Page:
Speaker sees river potential

A sign on the city’s west side by the new Warren Riverview Park was recently installed. The park itself will open to the public on Oct. 20.

 

Local residents may not pay much attention to the Arkansas River boarding Derby’s west side, but they should as it could be useful not just for additional recreational activities but as a economic development tool.

That’s just one of the many points Hannes Zacharias made during a recent visit to Derby. He spoke Friday before the Derby Rotary club about his kayaking trip on the river from Colorado to its end in New Orleans as part of the Mississippi River.

A native Kansan, Zacharias was the long-time manager of Johnson County and is now professor at the University of Kansas.

Hannes Zacharias (MUG)

Zacharias

He made the journey – including stops in Derby and Mulvane – from late May to early September. He did a similar trip in 1976 as a young man, and now, in his 60s, thought it would be an ideal time to revisit the Arkansas, or the Ark, as he often calls it.

While it’s dry in sections, the Arkansas is, overall, considered a river its whole length and with a 1,469 mile-route, is the sixth-longest river in the United States and the 45th longest river in the world.

Zacharias documented and shared the journey on a Facebook site, “Hannes’s Ark River Adventure.”

After sharing his journey’s details with Rotary members, Zacharias spoke with The Informer about making more use of the river and his advice for Derby’s citizens.

“Try to be creative and use the asset you have in ways you haven’t thought of before,” he said.

At times, people view the river as “a dumping ground,” as opposed as a life blood for a community

“Why aren’t there paths along the river?” Zacharias asked.

Dry, low-level riverbed can be used

Making the river an attraction for boaters and, along the shoreline, for horseback riders and ATV riders, could result in bringing in new revenue to the city as visitors would use it and patronize local businesses, he said.

“You get a lot of bang for the buck,” he said of recreational development.

It doesn’t cost much and the return on the investment would be well work it, he said.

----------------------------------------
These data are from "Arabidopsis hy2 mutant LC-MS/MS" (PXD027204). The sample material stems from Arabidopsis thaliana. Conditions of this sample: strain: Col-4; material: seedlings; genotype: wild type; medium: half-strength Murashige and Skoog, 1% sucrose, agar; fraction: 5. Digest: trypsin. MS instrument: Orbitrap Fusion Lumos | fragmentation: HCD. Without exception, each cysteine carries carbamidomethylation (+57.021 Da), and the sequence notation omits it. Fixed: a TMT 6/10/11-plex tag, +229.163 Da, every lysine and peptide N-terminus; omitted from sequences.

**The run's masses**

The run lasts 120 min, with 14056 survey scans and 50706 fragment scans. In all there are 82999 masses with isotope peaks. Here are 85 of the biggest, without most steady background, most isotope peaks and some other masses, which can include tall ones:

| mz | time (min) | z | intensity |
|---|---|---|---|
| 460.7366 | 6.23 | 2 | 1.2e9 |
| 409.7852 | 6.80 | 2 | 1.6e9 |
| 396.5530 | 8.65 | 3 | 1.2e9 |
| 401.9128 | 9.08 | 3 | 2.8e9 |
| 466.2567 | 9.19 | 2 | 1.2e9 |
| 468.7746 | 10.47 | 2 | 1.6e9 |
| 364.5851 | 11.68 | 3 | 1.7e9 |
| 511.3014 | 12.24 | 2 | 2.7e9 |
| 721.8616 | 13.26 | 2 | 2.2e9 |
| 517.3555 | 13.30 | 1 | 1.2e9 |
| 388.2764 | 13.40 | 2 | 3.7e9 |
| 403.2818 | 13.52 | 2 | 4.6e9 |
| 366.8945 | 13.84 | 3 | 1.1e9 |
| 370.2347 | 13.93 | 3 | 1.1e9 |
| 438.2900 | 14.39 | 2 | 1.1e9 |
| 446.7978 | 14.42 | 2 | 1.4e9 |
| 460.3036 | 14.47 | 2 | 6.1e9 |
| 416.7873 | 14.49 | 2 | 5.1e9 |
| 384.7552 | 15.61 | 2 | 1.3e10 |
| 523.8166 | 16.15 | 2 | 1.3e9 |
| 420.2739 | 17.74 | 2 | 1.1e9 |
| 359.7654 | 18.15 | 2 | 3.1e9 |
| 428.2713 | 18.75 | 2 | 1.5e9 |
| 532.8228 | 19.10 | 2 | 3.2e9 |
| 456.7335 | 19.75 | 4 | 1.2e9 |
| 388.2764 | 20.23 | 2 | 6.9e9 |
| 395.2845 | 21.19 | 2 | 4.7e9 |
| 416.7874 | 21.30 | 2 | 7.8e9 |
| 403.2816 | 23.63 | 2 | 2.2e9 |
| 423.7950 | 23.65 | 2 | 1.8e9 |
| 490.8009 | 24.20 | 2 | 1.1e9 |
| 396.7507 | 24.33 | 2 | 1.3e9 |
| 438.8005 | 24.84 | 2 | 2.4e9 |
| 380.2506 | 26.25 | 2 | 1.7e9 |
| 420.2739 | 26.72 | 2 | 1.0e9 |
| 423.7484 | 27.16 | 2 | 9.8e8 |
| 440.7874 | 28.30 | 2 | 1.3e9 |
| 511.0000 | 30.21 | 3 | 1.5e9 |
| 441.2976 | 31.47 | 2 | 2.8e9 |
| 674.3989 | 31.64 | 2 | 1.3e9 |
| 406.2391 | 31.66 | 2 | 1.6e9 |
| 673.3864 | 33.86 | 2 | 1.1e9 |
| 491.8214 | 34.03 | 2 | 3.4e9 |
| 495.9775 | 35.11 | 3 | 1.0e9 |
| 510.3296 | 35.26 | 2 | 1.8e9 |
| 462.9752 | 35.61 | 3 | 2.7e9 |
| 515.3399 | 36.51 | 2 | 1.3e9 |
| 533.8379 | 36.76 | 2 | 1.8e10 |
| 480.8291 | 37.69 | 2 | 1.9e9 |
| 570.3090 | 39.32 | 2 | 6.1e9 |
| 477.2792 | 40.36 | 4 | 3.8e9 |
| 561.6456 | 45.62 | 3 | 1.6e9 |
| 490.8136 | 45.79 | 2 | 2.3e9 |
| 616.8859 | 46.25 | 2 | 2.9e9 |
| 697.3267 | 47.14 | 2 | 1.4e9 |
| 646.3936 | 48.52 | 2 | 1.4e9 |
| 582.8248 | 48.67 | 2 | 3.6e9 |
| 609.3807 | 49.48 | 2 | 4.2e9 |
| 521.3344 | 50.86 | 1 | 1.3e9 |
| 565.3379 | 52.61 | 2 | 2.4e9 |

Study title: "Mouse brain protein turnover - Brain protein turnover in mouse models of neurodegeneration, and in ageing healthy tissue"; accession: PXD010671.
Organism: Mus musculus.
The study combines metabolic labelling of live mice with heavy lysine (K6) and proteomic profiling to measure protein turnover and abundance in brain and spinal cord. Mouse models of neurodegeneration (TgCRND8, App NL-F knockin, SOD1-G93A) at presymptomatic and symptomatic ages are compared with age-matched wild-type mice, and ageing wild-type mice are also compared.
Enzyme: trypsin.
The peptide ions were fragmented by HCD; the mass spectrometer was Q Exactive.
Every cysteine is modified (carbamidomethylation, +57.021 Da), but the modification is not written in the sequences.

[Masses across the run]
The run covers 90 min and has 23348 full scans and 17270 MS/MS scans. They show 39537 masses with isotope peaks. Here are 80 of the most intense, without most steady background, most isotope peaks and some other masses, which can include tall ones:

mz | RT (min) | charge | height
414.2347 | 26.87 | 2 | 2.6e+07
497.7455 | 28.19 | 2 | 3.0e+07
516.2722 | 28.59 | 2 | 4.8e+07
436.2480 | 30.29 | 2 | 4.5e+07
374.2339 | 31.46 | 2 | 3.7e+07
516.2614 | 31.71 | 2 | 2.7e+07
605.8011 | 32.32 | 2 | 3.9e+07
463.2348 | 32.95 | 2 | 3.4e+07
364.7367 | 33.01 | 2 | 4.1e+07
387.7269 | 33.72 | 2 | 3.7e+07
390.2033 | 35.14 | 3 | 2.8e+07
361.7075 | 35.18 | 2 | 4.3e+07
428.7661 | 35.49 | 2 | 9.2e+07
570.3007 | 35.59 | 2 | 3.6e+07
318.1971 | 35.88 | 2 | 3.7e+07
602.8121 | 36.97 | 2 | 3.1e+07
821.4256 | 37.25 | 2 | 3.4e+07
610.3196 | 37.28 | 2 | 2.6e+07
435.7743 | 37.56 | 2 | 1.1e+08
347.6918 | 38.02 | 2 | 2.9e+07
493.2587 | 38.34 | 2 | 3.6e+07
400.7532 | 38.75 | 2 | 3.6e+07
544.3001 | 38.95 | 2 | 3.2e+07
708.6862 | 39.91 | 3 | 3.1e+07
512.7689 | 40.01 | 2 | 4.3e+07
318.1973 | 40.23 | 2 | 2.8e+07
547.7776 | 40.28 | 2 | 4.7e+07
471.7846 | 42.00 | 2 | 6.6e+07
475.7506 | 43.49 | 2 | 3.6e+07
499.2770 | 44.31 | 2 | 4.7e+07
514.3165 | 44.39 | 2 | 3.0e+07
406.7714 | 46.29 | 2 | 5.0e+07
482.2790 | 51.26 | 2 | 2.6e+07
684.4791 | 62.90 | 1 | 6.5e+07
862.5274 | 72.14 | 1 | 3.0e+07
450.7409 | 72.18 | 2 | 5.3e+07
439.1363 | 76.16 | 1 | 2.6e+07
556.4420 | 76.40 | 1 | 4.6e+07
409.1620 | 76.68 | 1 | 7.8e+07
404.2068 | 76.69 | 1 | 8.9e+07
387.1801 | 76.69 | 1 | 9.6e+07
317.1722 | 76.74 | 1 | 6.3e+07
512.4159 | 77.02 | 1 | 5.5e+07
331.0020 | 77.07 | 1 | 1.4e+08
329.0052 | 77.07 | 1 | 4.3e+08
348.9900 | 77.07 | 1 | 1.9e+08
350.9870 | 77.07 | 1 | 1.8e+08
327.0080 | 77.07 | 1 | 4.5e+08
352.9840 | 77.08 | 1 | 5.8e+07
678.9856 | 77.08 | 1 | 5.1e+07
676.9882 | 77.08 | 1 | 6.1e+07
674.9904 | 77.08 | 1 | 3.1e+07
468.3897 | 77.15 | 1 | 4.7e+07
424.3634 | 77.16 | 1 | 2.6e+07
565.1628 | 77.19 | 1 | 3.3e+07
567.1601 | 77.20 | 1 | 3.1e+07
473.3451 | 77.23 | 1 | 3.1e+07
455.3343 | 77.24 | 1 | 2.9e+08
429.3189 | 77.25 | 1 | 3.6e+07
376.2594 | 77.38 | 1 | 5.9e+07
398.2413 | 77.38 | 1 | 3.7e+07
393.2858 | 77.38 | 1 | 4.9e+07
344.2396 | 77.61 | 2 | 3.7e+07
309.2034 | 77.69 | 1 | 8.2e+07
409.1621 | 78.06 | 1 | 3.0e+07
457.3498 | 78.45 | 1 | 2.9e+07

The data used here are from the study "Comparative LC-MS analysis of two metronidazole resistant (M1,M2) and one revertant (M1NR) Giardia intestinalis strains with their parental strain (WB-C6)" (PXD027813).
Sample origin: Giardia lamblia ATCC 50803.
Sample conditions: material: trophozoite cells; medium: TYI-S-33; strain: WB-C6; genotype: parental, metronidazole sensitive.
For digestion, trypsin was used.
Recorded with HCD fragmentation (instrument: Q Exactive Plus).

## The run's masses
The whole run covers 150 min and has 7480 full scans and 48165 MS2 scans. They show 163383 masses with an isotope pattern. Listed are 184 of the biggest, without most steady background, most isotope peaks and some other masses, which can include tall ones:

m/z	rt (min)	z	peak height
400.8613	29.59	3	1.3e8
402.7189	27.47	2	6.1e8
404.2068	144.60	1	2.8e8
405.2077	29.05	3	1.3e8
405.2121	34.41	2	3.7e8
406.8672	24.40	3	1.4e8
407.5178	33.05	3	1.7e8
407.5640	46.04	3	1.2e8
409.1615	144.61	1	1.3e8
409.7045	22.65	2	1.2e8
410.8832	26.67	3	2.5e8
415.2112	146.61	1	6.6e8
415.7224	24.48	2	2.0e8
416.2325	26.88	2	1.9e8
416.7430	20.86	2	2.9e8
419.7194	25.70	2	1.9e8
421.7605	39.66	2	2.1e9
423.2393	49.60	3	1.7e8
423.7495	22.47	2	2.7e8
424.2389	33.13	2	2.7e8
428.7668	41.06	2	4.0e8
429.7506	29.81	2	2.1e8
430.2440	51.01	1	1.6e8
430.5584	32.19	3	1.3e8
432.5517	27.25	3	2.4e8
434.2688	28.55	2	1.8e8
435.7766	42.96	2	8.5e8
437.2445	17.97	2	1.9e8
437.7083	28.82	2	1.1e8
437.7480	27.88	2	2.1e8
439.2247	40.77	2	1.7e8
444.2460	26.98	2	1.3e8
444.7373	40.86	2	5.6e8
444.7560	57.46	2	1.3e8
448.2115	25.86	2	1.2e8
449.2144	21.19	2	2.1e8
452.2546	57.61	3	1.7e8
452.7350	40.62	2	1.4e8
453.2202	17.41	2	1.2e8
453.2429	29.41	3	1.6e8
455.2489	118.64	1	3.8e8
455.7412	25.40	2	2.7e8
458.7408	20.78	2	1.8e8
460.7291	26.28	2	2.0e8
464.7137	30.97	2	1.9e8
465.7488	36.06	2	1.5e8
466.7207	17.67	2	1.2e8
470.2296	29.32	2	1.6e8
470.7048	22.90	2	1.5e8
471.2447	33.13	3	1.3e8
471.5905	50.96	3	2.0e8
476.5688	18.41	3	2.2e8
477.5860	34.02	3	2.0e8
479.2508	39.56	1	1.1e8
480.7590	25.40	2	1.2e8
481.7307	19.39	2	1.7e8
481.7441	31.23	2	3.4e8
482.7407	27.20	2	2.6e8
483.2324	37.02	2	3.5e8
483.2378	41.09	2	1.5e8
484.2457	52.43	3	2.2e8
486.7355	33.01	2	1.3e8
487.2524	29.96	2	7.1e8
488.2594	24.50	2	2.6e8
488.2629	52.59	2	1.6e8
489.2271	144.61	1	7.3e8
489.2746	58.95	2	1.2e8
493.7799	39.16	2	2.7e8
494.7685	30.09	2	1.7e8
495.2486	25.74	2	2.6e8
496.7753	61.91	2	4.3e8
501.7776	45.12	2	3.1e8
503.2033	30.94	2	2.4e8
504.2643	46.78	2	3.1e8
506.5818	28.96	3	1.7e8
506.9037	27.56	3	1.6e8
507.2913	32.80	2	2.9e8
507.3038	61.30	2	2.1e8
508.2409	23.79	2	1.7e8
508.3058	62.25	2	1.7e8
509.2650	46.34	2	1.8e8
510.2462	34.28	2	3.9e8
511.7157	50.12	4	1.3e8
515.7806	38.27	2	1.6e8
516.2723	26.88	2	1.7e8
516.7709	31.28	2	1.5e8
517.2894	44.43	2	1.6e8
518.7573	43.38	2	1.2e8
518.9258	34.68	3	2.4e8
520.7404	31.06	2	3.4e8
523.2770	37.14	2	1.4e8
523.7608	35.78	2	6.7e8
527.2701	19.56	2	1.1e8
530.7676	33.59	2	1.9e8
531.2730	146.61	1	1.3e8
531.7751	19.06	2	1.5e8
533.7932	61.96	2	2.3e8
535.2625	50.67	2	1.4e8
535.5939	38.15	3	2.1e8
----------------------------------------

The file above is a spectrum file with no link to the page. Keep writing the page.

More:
Further downstream, in Oklahoma, regattas are held on the river. There’s no reason one couldn’t be held between Wichita and Derby, he said.

He said it’s possible to develop a “tourism corridor,” along the river.

That’s especially true now that the Warren Riverview Park will be opening. It’s due to open Oct. 20 and Zacharias stopped by the park on his journey. It wasn’t finished, but Zacharias was impressed with it.

Of course, the water flow varies during the year. When he was here, in July, it was “a tough section” because the water was so low.

“It was drag, flow, drag, flow, so it did get frustrating,” Zacharias said.

On the other hand, even dry, the riverbed can be employed, he said.

He pointed out that it is well-used by ATVs in western Kansas.

And unlike what some may believe, ATV riders are not damaging the river, in fact, many of them are picking up trash and cleaning up the river bed along their route.

Zacharias said they have a vested interest in making their routes as pleasant as possible.

Open for business on the Arkansas

City Manager Kathy Sexton said the city would welcome commercial activity along the river. Businesses could use the park to launch watercraft, but will, like any business in Derby, need a local license.

“We want to encourage people to use the park,” he said.

From Derby, people could travel downstream to Oxford, where the next launch site is located.

Using the river for a business is already underway in Hutchinson, where a company, Arkanoe LLC, rents equipment for use on it. Four-hour rentals are $20 for tubes, $30 for kayaks and $70 for canoes.

Officials there say tubes are pretty popular and if they haven’t floated before, most people pick the tube as the easiest alternative. Kayaks also are popular and the river is navigable year-round by them, they say, although the business is seasonal, operating from May 1 to Oct. 28.

What a lot of people may not understand, Zacharias said, is the legal right they have to use the Arkansas River, which is considered one of three navigable rivers in the state, along with the Kansas and Missouri rivers.

While a Kansas property owner’s right typically extends halfway into a waterway, with these three rivers, their ownership ends at the high water mark.

Many people have a fear of big rivers, including the Arkansas, but it is a feeling that’s unwarranted, Zacharias said.

“It’s a beautiful asset,” he said.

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